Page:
The building of the JULIA STOSCHEK COLLECTION is a converted four-storey factory originally built in 1907 for the company Die Bühne GmbH in Duesseldorf’s Oberkassel neighbourhood. Although the area around Belsenplatz has undergone many changes since then, it still evokes associations with the industrial site it once was – a railway freight yard for transporting coke and stage sets.

The advanced construction techniques used in the building, such as the use of reinforced concrete, combined with traditional elements like the towers flanking the main section of the building make it a shining example of early modern industrial architecture. The structure has served many uses over the course of 100 years, reflecting changing working and production conditions – a microcosm of 20th-century industrial history.

First commercial phase: from 1907

The building’s life so far can be divided into four main periods. Its first owner was the company Die Bühne GmbH, whose director Max David commissioned its construction on 2 March 1907. Until 1912 it was used as a manufacturing site for theatre equipment and props and housed a number of different workshops that all worked in close cooperation: a smithy, locksmith’s, saddlery, joinery and painting studio.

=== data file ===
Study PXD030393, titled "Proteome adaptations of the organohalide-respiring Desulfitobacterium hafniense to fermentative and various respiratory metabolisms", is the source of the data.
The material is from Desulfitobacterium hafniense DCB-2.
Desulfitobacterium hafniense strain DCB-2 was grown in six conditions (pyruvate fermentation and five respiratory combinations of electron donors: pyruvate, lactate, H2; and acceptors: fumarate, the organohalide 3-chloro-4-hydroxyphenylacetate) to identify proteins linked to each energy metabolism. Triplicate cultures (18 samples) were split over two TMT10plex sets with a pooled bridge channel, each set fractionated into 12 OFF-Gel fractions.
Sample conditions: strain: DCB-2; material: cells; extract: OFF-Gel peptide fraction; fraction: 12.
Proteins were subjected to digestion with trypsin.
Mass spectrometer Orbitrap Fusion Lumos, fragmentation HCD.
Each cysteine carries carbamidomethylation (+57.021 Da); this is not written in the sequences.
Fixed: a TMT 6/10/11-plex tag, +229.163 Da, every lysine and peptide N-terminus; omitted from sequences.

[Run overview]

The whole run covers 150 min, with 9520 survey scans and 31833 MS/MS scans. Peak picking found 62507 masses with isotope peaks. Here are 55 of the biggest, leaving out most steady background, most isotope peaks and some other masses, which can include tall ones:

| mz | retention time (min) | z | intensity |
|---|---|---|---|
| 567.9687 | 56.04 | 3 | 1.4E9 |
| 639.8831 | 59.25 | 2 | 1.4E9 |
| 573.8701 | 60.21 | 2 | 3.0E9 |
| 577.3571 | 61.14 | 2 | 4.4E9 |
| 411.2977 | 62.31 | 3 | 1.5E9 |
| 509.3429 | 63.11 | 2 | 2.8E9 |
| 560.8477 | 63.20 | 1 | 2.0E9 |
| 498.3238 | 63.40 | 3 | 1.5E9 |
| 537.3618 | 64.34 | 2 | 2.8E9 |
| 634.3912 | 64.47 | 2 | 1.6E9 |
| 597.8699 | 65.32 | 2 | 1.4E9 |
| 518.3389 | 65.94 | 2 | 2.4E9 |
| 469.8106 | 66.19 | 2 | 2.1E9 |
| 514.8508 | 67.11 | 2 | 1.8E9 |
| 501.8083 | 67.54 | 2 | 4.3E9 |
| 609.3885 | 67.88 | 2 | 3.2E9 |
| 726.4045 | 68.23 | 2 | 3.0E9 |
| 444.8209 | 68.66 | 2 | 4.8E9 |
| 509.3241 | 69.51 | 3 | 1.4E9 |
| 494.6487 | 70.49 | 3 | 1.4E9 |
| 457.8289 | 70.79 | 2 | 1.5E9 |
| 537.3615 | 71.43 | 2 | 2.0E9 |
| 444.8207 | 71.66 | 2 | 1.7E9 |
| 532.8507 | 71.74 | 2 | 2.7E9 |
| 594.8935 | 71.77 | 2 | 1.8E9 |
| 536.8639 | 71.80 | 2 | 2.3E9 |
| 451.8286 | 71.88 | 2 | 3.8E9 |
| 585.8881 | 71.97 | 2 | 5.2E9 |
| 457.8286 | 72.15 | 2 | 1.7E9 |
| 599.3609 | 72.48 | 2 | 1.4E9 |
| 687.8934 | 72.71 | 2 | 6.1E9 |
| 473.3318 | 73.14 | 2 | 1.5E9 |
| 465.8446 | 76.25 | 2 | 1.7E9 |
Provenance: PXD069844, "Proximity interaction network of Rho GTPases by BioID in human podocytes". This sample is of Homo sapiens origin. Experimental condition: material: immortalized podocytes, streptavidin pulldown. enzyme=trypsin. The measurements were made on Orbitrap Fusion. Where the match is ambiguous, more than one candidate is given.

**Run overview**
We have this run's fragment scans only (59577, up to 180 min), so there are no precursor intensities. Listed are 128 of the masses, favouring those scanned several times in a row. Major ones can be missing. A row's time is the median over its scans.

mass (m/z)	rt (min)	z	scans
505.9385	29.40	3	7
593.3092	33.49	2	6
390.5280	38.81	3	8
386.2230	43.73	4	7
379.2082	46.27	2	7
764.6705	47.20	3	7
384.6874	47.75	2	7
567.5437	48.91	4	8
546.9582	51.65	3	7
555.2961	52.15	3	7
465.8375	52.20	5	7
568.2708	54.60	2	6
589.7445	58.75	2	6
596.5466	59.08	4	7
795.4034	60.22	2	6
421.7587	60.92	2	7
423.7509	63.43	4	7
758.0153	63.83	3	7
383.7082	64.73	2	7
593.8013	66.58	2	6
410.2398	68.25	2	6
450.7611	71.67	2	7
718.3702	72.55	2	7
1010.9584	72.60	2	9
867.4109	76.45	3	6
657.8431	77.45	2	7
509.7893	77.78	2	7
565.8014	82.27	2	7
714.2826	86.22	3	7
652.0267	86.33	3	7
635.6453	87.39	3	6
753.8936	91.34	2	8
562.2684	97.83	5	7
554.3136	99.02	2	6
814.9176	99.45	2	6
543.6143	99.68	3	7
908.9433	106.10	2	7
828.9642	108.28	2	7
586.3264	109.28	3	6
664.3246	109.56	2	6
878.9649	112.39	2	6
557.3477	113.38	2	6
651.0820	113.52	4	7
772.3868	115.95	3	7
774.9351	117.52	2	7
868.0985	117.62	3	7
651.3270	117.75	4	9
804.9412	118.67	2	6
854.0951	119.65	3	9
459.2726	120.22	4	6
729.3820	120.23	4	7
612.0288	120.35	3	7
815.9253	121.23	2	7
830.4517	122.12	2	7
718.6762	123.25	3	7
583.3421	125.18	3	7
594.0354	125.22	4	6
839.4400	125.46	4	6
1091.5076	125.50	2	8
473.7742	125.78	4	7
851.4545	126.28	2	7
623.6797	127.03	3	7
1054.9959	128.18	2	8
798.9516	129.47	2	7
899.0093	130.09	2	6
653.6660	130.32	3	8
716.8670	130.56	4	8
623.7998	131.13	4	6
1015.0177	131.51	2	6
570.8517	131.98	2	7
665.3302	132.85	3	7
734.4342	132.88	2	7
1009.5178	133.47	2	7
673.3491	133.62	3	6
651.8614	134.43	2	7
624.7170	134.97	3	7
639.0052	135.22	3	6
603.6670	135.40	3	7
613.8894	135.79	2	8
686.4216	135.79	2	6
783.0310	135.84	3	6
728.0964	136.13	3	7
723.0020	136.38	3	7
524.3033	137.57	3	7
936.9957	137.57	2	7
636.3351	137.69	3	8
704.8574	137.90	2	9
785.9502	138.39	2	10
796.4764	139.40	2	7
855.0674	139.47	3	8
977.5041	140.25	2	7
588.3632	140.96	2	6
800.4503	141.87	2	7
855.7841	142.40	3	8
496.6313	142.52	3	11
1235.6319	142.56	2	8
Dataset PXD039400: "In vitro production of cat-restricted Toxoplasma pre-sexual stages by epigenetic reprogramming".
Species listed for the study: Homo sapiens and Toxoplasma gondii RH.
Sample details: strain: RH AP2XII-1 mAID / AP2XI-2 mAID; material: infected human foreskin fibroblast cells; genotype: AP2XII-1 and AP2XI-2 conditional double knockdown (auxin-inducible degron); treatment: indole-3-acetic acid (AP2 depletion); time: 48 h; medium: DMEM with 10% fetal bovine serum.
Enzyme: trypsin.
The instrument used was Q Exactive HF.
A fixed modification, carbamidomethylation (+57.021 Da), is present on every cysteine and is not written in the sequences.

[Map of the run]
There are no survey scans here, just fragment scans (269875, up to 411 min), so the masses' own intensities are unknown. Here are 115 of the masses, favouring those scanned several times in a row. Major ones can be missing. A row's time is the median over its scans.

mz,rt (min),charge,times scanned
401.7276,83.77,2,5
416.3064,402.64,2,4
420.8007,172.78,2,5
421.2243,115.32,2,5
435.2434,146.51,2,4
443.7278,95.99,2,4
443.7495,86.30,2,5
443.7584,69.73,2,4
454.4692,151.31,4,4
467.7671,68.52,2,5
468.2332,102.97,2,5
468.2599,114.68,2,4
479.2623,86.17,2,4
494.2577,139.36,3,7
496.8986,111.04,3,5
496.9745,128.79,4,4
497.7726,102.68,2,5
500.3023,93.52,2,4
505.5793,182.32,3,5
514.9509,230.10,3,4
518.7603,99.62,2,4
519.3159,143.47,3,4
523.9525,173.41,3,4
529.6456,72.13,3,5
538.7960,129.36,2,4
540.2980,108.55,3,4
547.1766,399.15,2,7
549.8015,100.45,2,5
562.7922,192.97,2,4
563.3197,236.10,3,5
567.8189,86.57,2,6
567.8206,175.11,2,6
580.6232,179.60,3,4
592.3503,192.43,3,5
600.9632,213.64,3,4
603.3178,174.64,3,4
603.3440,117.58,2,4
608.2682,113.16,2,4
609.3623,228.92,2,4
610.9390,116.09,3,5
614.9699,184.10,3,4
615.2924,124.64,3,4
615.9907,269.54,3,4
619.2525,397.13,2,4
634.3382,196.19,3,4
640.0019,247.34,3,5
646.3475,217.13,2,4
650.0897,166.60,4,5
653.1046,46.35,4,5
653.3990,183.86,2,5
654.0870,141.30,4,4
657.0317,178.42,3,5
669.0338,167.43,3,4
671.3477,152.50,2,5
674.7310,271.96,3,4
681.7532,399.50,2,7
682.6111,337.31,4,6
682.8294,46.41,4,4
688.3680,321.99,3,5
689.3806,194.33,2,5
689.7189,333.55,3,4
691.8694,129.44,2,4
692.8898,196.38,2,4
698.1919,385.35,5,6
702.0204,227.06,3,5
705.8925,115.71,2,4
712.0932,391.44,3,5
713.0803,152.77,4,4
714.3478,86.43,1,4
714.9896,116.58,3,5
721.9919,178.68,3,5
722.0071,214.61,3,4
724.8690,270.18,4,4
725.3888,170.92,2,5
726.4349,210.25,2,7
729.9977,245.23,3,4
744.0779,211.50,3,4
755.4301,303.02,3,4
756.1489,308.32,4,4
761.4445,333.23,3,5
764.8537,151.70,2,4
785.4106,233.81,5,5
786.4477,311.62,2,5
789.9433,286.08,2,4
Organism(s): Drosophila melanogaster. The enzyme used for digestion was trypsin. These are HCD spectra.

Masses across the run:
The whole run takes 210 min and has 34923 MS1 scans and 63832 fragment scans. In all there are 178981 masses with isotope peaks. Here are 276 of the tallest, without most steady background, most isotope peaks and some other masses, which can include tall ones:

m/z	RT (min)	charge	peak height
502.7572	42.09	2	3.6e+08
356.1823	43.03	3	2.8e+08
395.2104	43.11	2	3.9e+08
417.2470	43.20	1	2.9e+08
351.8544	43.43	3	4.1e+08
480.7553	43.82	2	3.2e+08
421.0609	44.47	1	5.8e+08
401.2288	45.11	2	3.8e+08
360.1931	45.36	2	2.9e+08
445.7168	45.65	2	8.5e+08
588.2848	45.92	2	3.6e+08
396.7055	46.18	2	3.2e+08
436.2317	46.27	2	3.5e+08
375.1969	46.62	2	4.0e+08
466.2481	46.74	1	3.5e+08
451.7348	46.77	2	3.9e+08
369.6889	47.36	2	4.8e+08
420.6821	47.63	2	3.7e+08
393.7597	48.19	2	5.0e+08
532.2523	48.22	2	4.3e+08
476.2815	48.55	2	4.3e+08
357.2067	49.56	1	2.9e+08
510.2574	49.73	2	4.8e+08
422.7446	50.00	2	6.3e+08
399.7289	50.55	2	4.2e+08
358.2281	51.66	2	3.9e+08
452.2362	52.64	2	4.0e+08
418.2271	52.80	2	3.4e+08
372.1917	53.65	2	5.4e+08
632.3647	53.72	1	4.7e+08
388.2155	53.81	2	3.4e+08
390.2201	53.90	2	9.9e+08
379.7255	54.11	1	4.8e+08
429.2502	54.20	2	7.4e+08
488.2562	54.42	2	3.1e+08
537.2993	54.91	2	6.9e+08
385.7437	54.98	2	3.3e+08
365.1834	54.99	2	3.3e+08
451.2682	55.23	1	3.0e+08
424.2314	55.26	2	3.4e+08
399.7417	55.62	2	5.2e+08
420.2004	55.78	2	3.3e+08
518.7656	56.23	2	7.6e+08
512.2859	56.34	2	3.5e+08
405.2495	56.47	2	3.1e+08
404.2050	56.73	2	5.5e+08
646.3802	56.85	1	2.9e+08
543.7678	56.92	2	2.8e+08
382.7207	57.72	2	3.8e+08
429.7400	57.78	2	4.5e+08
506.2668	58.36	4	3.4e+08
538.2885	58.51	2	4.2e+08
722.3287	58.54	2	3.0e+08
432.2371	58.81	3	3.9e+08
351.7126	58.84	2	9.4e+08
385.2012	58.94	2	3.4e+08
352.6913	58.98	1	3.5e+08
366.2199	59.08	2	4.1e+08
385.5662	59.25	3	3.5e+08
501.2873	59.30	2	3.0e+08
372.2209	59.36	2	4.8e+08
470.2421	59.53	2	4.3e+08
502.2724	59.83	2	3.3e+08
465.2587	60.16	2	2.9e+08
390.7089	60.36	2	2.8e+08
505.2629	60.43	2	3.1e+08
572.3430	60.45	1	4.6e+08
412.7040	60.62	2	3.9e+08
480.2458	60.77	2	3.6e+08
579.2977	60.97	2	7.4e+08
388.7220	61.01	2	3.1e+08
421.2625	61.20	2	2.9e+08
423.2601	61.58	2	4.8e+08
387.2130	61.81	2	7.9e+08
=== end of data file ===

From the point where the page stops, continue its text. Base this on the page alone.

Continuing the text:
From 1911/1912 on, Die Bühne shared the premises with two other companies. Rheinische Aerowerke GmbH moved in as a subtenant and used the site to test its three-cylinder airship engines and to house its workshops, and the lighting manufacturer Neue Licht Gesellschaft entered the picture in 1912.

Second commercial phase: from 1913

After Die Bühne ceased operations on 7 November 1912, Spirella Gesellschaft took over the premises in 1913. The company remained there until 1936, using the factory for the manufacture of medical corsets and ladies’ undergarments. Gustav Görisch, a producer of armour, helmets, swords, shields, chain mail, weapons and jewellery for theatres and collectors, also set up shop in the building in 1913. During the First World War, parts of the site were leased to Metallindustrie GmbH, and from 1916 to a company that produced special equipment for the German military.

Third commercial phase: from 1936

In 1936 the building was acquired by Wilhelm Berg, a manufacturer of beds and mattresses. After World War II, F.G. Conzen took over the site and used it to produce frames and skirting boards; the company occupied the premises right up to 2002.

Fourth usage phase: since 2005

Collector Julia Stoschek acquired the building in 2005 and commissioned Berlin architecture firm Kuehn Malvezzi with converting it into an exhibition space. After standing empty for a number of years, the factory building had now been given a new lease of life as a cultural venue and private exhibition centre. The JULIA STOSCHEK COLLECTION celebrated its grand opening on 17 June 2007, in the building’s centenary year, with its first-ever exhibition, NUMBER ONE: DESTROY, SHE SAID.

Back to top